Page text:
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Camera Phones Making Corporations Photo-Sensitive

By Paul Korzeniowski
Jul 17, 2004 1:30 AM PT

Since wireless phones have become so inexpensive and easy to use, their use is rapidly rising in corporations. While the phones can deliver alluring productivity benefits, they also can present a new security risk: Corporate assets, such as new products, manufacturing floor layouts, and business plans, are now susceptible to attack.

Camera Phones Making Corporations Photo-Sensitive

As a result, corporations are trying to develop new policies that address the dos and don'ts of camera phone usage.

The security risks arising from camera phones are a recent phenomenon. "The rapid acceptance of camera phones caught suppliers, corporations and even analysts like me a bit by surprise," Neil Strother, a senior industry analyst at In-Stat/MDR, a division of Reed Elsevier, told TechNewsWorld. "We all thought they would be popular, but just not as quickly as they have been."

The market research firm found that vendors shipped 50 million camera phones worldwide last year, a dramatic increase from the 18.2 million delivered in 2002.

As a result, many corporations were not ready for the deluge of phones. "Corporate security teams have been focused on preventing the next big virus from overrunning their networks and therefore have not been paying much attention to potential security problems stemming from camera phones," said Peter Lindstrom, Research Director at Spire Security, a market research firm focusing on security issues.

Problem Areas

Despite the lack of attention, camera phones present a number of potential problem spots:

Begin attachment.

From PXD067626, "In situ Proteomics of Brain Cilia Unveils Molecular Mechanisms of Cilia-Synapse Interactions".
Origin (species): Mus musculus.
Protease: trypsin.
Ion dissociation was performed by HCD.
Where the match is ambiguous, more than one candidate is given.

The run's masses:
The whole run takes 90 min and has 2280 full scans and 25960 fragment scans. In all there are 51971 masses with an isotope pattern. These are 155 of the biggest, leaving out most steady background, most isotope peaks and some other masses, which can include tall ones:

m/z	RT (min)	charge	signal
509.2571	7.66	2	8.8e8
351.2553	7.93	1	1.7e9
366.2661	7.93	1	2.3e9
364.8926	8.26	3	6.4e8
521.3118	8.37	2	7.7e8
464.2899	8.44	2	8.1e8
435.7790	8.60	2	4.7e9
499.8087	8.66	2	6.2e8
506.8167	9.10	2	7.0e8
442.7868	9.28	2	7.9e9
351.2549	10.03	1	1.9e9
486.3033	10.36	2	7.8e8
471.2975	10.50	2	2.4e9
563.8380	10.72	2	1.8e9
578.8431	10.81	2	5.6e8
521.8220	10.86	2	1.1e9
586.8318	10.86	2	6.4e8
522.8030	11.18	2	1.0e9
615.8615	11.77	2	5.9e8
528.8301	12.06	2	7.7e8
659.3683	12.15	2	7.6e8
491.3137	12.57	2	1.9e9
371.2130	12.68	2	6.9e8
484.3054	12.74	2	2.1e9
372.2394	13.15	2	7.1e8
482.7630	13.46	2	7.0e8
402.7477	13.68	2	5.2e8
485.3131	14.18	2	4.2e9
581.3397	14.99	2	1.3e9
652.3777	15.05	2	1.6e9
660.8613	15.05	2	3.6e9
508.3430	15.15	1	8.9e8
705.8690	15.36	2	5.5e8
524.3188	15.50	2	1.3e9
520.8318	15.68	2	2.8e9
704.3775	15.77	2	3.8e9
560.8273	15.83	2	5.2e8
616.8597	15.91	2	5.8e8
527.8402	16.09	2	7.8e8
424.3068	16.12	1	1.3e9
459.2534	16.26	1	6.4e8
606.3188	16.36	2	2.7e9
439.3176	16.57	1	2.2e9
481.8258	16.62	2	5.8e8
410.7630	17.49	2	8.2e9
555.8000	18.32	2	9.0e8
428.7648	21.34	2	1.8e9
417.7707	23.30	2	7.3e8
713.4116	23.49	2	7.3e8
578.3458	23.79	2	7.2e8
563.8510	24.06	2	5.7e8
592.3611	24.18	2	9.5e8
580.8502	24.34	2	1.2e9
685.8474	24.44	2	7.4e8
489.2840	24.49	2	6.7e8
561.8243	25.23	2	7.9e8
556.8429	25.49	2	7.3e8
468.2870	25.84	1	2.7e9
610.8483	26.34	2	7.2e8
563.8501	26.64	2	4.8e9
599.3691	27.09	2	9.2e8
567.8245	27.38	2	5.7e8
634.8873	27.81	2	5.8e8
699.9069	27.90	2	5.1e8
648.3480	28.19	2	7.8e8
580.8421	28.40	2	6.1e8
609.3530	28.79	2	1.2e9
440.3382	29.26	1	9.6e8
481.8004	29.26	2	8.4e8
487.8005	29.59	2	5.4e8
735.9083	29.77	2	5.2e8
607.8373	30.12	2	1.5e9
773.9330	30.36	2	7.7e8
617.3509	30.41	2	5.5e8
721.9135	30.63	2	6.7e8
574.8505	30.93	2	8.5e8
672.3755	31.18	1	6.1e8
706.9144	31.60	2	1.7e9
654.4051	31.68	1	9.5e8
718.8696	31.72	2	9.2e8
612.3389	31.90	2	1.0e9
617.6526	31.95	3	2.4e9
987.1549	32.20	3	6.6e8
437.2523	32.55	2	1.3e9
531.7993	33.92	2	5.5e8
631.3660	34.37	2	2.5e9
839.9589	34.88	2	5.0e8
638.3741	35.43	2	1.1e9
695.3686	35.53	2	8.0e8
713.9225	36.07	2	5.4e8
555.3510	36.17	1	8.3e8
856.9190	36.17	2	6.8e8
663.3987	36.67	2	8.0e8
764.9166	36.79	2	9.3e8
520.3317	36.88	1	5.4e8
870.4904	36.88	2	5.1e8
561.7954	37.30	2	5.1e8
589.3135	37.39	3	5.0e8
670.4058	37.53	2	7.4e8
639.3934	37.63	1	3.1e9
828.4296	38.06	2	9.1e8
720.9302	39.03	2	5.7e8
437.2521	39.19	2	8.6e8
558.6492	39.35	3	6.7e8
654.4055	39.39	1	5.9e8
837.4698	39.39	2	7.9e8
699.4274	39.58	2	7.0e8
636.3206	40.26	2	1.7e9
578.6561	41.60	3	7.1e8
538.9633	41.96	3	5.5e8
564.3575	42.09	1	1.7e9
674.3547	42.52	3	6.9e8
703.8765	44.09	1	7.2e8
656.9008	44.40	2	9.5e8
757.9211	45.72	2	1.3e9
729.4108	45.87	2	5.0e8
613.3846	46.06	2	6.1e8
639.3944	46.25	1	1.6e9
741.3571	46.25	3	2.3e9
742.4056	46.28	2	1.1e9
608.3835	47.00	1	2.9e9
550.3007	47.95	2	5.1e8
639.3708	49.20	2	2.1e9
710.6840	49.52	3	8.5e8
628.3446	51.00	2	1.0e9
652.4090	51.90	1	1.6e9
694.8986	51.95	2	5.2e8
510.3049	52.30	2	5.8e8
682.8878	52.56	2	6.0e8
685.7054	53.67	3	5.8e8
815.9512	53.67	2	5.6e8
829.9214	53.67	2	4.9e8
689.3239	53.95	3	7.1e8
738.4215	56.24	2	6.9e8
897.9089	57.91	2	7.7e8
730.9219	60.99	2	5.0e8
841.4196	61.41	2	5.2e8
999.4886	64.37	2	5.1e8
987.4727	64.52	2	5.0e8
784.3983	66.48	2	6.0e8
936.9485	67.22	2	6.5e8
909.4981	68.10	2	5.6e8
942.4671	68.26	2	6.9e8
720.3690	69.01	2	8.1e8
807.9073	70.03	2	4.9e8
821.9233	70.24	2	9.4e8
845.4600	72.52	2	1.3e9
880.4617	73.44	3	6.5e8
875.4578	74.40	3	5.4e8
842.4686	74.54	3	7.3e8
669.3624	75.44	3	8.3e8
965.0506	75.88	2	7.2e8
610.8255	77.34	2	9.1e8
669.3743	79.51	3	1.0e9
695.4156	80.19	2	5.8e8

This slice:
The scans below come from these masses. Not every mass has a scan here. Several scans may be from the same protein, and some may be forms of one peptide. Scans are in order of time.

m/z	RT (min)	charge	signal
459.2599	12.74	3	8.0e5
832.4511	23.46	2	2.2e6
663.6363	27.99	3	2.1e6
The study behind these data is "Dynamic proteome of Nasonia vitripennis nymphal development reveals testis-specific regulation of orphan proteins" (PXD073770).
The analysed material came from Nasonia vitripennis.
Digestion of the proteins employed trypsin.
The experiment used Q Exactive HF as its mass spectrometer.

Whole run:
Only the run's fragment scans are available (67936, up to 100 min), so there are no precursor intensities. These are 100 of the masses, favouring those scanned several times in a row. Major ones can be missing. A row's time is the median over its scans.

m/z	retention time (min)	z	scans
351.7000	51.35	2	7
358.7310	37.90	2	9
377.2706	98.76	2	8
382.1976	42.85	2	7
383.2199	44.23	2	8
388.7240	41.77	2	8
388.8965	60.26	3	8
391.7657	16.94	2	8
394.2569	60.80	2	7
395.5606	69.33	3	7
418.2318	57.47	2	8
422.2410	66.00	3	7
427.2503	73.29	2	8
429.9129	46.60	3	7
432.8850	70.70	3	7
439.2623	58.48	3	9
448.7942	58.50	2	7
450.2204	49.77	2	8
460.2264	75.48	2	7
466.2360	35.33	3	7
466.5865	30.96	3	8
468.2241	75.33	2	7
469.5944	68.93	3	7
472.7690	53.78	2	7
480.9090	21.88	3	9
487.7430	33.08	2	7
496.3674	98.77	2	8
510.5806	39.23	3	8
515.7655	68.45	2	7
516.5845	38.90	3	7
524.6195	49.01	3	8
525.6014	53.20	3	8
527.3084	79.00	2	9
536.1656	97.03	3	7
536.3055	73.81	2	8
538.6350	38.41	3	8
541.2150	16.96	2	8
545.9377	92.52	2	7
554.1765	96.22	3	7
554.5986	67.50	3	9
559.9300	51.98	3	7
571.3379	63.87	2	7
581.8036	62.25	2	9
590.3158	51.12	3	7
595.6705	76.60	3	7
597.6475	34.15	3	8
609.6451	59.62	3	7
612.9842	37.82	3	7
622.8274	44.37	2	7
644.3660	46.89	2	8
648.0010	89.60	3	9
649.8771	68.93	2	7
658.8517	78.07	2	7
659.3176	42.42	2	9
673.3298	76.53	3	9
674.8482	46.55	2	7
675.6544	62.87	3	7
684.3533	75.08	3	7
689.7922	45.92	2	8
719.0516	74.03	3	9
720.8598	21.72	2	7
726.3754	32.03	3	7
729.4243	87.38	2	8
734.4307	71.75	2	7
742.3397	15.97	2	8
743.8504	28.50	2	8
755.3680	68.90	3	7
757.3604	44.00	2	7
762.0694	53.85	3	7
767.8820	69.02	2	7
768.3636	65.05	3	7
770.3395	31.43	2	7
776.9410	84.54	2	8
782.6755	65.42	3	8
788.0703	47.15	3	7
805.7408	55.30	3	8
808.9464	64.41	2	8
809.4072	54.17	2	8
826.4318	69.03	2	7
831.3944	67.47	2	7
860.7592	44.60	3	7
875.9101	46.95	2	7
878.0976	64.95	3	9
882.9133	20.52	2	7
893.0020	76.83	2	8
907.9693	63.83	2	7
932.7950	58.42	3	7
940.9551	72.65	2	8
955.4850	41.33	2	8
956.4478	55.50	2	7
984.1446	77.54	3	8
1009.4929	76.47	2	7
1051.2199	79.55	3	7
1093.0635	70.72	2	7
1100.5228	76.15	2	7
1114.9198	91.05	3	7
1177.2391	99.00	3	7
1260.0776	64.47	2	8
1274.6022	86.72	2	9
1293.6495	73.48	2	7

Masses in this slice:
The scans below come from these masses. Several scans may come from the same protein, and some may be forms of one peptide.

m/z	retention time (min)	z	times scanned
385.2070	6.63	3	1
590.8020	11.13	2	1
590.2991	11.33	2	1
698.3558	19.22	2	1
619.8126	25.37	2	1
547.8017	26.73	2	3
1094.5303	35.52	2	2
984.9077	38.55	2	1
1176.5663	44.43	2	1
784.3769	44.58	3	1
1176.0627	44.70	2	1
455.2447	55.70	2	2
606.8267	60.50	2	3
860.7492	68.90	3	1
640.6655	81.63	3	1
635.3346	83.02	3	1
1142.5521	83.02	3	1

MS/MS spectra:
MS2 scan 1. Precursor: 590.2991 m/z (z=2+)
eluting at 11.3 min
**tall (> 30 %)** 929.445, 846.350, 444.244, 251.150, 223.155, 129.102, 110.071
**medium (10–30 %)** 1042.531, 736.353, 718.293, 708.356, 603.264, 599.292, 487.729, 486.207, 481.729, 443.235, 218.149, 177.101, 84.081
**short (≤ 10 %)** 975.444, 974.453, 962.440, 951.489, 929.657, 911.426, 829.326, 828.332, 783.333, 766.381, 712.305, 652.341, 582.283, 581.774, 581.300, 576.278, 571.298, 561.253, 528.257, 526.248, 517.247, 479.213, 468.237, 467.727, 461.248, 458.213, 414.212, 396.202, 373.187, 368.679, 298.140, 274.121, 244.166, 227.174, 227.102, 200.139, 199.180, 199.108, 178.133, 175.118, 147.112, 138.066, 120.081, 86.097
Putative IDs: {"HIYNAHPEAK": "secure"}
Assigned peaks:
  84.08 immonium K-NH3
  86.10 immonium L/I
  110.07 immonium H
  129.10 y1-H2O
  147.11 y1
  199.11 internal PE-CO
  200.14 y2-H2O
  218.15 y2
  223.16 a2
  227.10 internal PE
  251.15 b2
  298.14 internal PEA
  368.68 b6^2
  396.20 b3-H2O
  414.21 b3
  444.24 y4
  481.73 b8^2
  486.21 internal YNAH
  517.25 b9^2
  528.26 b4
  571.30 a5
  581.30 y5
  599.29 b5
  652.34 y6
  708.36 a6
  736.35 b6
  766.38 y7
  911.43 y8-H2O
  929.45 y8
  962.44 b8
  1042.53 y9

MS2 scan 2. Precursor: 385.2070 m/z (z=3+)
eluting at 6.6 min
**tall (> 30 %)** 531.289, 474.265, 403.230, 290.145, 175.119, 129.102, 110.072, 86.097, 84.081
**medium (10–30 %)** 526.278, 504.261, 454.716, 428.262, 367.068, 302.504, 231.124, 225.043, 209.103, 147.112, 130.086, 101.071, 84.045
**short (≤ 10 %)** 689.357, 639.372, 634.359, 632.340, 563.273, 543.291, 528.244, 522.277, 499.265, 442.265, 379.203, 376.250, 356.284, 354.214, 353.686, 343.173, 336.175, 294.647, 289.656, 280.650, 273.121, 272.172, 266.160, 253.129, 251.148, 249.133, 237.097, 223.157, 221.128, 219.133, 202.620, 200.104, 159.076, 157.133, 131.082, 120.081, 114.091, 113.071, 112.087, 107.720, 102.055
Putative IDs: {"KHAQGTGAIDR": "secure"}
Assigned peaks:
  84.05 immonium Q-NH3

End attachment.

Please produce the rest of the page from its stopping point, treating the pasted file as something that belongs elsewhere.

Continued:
• A thief could snap and transmit photos, such as the location of surveillance cameras and alarms, for a break-in.
  • A disgruntled employee could send images of a new product to a competitor.
  • A competitor could take pictures of a retailer's manufacturing floor, warehouse or distribution center, and then develop a more efficient design.
  • In addition to the loss of corporate property, camera phones open companies up to lawsuits from individuals whose privacy may be violated. Photos of the department hottie may be snapped while the person is in the office and then circulated on an intranet or an Internet site, steps that could lead to a sexual harassment suit.

    Also, pictures may be taken as individuals get dressed, a problem that has already arisen in a number of health clubs and could also arise in corporate gyms.

    As the potential security breaches become clearer, companies are taking steps to address them. "Whenever companies face new security threats, the initial response is to ban the new technology all together," said In-Stat's Strother.

    So a few firms, ironically including camera phone supplier Samsung Electronics, have taken that step. "In industries, such as pharmaceuticals and financial organizations, companies are [taking] aggressive stances in dealing with camera phones," Jack Gold, a vice president with IT research firm Meta Group, told TechNewsWorld.